Helena Wolfsohn Tea Set, ca. 1880
Appraised Value: $400 - $600 (2013)
IMAGE: 1 of 12
Appraisal Video: (3:39)
Pottery & Porcelain
David Lackey Antiques & Art
GUEST: Back in 1971 through about '73, there was a little antique shop just outside of Philadelphia I used to frequent. The elderly woman who ran the shop, one day when I came in, said, "You know, I just got a piece from an odd lot from an estate sale and I know you'd appreciate it. I'd like you to see it." And she showed me this set. I was completely blown away by it, taken in by it. She said, "I know this is beyond whatever you spend." And I said, "I have to have it." And she sighted the amazing sum of $200. I said, "What is it?" And the only thing she could tell me was, she believed it was from Dresden, Germany, and she thought it was early 18th century but had no idea. After I bought it, I went to the main branch of the Philadelphia Library and in their reference section, I found the mark of the letter "A" that's on the bottom of it that was supposed to be Augustus, who was the emperor of Germany at the time. That's all I've ever known about it. I've had it for over 40 years now.
APPRAISER: $200 was actually an immense amount of money in the early '70s.
GUEST: Tell me about it.
APPRAISER: We look at it and we want to look at different attributes to see if this might actually be early 18th century or not. First of all, we look at the size. In the early 18th century, tea was very, very expensive. And the sizes of teapots, creamers and sugars, cups and saucers, were quite small. And these are quite small, so that's a good sign.
APPRAISER: Another thing we would look at is the style and color of the painting on the decoration. And this is very much in the Dresden style. Let's look at the mark that you discussed.
APPRAISER: It's hard to see, but here on the bottom is an underglaze letter "A." Painted on top of it is a gold mark. That's a gold rose, right. In the early 18th century, the first and the only significant European porcelain maker was Meissen. And they started around 1710. And there were other makers that appeared later, but Meissen was the first.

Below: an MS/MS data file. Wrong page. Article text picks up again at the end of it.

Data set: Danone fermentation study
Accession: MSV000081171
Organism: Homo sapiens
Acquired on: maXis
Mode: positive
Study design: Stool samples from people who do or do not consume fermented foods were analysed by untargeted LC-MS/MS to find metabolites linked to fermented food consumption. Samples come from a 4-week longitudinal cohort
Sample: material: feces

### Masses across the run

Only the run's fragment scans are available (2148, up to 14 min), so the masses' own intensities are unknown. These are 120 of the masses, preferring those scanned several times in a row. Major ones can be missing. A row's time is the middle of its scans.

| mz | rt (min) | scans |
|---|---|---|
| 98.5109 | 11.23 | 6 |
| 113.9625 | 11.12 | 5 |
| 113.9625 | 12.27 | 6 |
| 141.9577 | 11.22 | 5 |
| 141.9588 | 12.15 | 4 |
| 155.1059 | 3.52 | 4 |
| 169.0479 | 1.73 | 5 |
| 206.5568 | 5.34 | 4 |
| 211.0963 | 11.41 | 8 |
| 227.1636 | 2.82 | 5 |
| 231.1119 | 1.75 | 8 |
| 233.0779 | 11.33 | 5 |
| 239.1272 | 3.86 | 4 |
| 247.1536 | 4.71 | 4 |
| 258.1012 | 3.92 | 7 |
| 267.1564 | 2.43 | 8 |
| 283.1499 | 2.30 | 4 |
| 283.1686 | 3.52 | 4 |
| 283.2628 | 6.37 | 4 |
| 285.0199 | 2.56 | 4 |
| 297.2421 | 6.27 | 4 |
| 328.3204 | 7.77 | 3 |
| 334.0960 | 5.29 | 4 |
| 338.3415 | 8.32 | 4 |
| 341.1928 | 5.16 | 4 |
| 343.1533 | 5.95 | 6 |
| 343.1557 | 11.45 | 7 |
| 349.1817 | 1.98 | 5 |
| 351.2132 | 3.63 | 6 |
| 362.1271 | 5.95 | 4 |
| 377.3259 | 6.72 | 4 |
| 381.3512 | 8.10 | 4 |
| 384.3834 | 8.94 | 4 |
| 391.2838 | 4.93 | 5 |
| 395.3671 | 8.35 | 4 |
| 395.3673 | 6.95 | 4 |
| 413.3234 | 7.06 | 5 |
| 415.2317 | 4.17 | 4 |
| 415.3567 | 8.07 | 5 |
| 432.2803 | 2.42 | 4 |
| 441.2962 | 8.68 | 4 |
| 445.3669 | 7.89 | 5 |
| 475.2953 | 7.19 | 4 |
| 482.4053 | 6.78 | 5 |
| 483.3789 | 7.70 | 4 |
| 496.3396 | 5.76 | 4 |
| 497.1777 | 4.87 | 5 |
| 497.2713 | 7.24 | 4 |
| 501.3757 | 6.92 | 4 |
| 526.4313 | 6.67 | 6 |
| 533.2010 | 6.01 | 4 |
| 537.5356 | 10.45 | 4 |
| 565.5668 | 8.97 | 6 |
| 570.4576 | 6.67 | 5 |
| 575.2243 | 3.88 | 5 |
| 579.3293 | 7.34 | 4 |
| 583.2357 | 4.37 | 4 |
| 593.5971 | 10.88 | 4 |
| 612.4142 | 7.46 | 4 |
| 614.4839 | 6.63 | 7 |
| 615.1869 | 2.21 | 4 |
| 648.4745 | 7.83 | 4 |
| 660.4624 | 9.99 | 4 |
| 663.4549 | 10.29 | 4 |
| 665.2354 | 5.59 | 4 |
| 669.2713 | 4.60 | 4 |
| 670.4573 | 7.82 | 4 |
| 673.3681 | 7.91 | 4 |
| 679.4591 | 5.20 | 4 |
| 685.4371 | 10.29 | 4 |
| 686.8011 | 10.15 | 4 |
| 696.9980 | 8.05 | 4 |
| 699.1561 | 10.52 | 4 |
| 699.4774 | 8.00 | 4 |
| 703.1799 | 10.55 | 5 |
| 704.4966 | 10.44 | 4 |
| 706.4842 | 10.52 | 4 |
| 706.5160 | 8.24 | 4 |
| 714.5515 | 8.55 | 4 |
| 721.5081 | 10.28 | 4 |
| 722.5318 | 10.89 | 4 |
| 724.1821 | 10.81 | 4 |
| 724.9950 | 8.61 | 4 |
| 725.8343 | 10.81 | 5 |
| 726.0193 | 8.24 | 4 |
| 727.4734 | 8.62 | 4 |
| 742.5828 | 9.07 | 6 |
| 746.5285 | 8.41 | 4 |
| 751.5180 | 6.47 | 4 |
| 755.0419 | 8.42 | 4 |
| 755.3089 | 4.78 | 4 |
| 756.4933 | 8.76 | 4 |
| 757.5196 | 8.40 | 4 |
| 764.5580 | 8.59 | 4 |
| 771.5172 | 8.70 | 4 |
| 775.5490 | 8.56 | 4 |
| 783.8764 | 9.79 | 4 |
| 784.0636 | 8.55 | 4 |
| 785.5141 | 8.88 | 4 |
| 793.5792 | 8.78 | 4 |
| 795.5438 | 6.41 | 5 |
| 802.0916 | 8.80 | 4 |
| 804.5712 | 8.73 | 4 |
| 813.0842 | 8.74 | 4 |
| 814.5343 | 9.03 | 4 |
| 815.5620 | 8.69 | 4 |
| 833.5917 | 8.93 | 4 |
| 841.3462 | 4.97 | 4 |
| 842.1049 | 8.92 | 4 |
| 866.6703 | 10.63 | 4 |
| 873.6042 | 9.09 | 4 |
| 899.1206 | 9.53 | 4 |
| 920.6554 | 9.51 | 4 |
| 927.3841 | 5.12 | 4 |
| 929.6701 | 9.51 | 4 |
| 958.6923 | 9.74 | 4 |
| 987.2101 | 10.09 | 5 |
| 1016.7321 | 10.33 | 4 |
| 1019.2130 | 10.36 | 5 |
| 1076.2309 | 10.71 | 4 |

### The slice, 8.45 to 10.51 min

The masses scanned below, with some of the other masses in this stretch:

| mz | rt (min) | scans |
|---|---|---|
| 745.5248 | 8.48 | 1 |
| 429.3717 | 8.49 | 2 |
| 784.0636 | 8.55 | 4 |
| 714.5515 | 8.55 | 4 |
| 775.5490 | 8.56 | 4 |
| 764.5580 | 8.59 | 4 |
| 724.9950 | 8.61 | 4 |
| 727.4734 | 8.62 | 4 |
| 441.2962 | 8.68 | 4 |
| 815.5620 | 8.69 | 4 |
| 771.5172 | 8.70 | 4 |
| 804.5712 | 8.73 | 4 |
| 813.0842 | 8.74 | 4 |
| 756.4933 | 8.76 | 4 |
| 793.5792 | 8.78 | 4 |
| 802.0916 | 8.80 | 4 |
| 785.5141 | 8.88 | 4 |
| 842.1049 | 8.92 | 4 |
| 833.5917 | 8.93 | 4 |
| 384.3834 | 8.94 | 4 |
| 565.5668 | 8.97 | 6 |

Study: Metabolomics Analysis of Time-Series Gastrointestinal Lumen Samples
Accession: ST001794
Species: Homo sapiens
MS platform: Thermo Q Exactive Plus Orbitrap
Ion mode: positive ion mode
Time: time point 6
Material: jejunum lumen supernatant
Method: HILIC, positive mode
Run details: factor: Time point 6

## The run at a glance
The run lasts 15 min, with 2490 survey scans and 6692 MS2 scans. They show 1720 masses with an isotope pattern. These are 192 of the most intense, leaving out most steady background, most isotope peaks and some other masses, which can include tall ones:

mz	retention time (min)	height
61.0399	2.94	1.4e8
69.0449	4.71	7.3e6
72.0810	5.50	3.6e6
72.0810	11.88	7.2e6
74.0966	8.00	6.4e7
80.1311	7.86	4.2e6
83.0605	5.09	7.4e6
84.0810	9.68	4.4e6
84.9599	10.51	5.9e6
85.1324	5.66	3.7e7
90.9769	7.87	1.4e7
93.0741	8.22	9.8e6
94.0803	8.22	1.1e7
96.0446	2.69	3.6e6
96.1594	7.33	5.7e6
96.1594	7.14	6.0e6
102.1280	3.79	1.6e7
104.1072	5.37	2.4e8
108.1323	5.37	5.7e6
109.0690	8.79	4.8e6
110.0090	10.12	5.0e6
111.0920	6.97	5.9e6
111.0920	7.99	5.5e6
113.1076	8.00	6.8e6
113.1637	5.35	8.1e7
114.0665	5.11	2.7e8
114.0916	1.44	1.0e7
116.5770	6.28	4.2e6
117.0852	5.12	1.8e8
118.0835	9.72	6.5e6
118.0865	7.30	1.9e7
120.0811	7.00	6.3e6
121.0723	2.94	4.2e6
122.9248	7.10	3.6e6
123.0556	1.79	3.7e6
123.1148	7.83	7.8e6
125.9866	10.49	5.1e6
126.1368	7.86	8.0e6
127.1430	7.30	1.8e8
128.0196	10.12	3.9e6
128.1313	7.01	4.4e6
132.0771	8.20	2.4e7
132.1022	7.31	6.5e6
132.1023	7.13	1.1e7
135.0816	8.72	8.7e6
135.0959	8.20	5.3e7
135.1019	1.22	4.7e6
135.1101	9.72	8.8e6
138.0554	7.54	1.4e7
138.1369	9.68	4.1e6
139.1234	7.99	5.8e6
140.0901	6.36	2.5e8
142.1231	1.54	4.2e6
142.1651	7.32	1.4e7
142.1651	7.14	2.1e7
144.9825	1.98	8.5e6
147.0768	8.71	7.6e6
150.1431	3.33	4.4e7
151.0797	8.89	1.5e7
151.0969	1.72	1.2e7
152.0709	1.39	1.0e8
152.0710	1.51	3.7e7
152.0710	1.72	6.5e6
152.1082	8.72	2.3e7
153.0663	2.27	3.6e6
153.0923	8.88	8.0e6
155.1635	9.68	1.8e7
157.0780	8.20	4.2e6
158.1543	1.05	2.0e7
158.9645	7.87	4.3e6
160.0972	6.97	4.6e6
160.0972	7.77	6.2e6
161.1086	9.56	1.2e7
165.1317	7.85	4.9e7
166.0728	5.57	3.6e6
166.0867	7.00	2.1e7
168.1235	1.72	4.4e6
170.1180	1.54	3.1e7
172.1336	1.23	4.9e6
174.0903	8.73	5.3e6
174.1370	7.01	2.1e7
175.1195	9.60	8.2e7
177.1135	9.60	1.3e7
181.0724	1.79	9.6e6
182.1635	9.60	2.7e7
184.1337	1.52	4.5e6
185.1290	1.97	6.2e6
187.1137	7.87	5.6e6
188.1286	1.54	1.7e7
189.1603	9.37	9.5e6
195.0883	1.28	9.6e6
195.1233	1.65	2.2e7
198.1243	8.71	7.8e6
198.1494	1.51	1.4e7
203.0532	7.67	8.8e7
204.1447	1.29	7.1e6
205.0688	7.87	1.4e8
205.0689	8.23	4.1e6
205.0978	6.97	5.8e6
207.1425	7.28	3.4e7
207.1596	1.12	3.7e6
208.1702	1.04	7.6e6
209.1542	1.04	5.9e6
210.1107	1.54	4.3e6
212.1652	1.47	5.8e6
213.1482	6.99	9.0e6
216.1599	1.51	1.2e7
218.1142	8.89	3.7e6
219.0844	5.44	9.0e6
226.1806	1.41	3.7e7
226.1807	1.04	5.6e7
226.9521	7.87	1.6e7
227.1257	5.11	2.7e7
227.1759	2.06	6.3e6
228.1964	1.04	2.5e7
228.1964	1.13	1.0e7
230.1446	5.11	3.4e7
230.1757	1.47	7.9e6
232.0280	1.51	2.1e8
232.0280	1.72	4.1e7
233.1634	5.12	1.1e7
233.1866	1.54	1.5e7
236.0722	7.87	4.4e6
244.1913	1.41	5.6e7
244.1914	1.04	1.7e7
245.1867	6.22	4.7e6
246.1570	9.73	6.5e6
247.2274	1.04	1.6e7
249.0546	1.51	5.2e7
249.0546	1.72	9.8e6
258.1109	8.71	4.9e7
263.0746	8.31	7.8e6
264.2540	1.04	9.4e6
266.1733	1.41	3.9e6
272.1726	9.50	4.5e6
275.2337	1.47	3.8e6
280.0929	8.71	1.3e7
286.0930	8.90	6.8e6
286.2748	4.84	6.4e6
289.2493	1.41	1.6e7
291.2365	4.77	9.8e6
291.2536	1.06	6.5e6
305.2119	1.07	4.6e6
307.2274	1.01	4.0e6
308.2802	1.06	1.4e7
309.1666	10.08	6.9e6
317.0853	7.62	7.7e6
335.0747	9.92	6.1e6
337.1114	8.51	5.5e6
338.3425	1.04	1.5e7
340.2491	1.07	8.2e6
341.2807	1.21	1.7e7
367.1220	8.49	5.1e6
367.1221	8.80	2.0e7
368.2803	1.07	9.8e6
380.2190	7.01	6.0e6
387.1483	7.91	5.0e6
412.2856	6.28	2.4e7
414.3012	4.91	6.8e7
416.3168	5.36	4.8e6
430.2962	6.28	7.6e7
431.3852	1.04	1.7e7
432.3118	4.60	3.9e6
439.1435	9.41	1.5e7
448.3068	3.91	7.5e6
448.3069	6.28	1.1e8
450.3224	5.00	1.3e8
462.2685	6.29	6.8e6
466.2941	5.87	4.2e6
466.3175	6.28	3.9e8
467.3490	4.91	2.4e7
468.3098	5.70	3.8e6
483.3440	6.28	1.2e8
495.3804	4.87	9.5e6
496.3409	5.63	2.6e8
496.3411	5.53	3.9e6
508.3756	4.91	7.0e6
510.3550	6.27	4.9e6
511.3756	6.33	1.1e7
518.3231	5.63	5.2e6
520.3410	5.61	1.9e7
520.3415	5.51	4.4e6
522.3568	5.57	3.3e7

GUEST: And that's also German?
APPRAISER: In Germany, yes, near Dresden. And their first mark that they used was an "AR" mark, which stood for "Augustus Rex."
APPRAISER: Unfortunately, although this has some good attributes, it is a fake. An antique fake. It's well over 100 years old, but it is a fake of a much earlier porcelain. Now, we look at that letter "A" on the bottom. That is a mark used by a Dresden decorating company named Helena Wolfsohn. Named after an early owner of the factory. And this particular mark they quit using in the mid-1880s. So this would date around the 1880s. And the gold rose painted on top of the mark is another mark that company frequently used. Now, "Dresden" is a very confusing term. There is no such thing as the Dresden company. And people all the time say, "This is a piece of Dresden. It's made by Dresden." No, it was made in Dresden or near Dresden. And so this is the Dresden style. And there were many decorating firms in the city of Dresden who painted in this style, and she's one of the better known ones. So in today's market, my guess is that a retail price for this set would be somewhere between $400 and $600.
GUEST: Oh, wow, okay.
APPRAISER: Which is a decent amount of money. It still is a nice piece of hand-painted Dresden porcelain.
GUEST: I'm just surprised. I had really thought that I had a 300-year-old piece.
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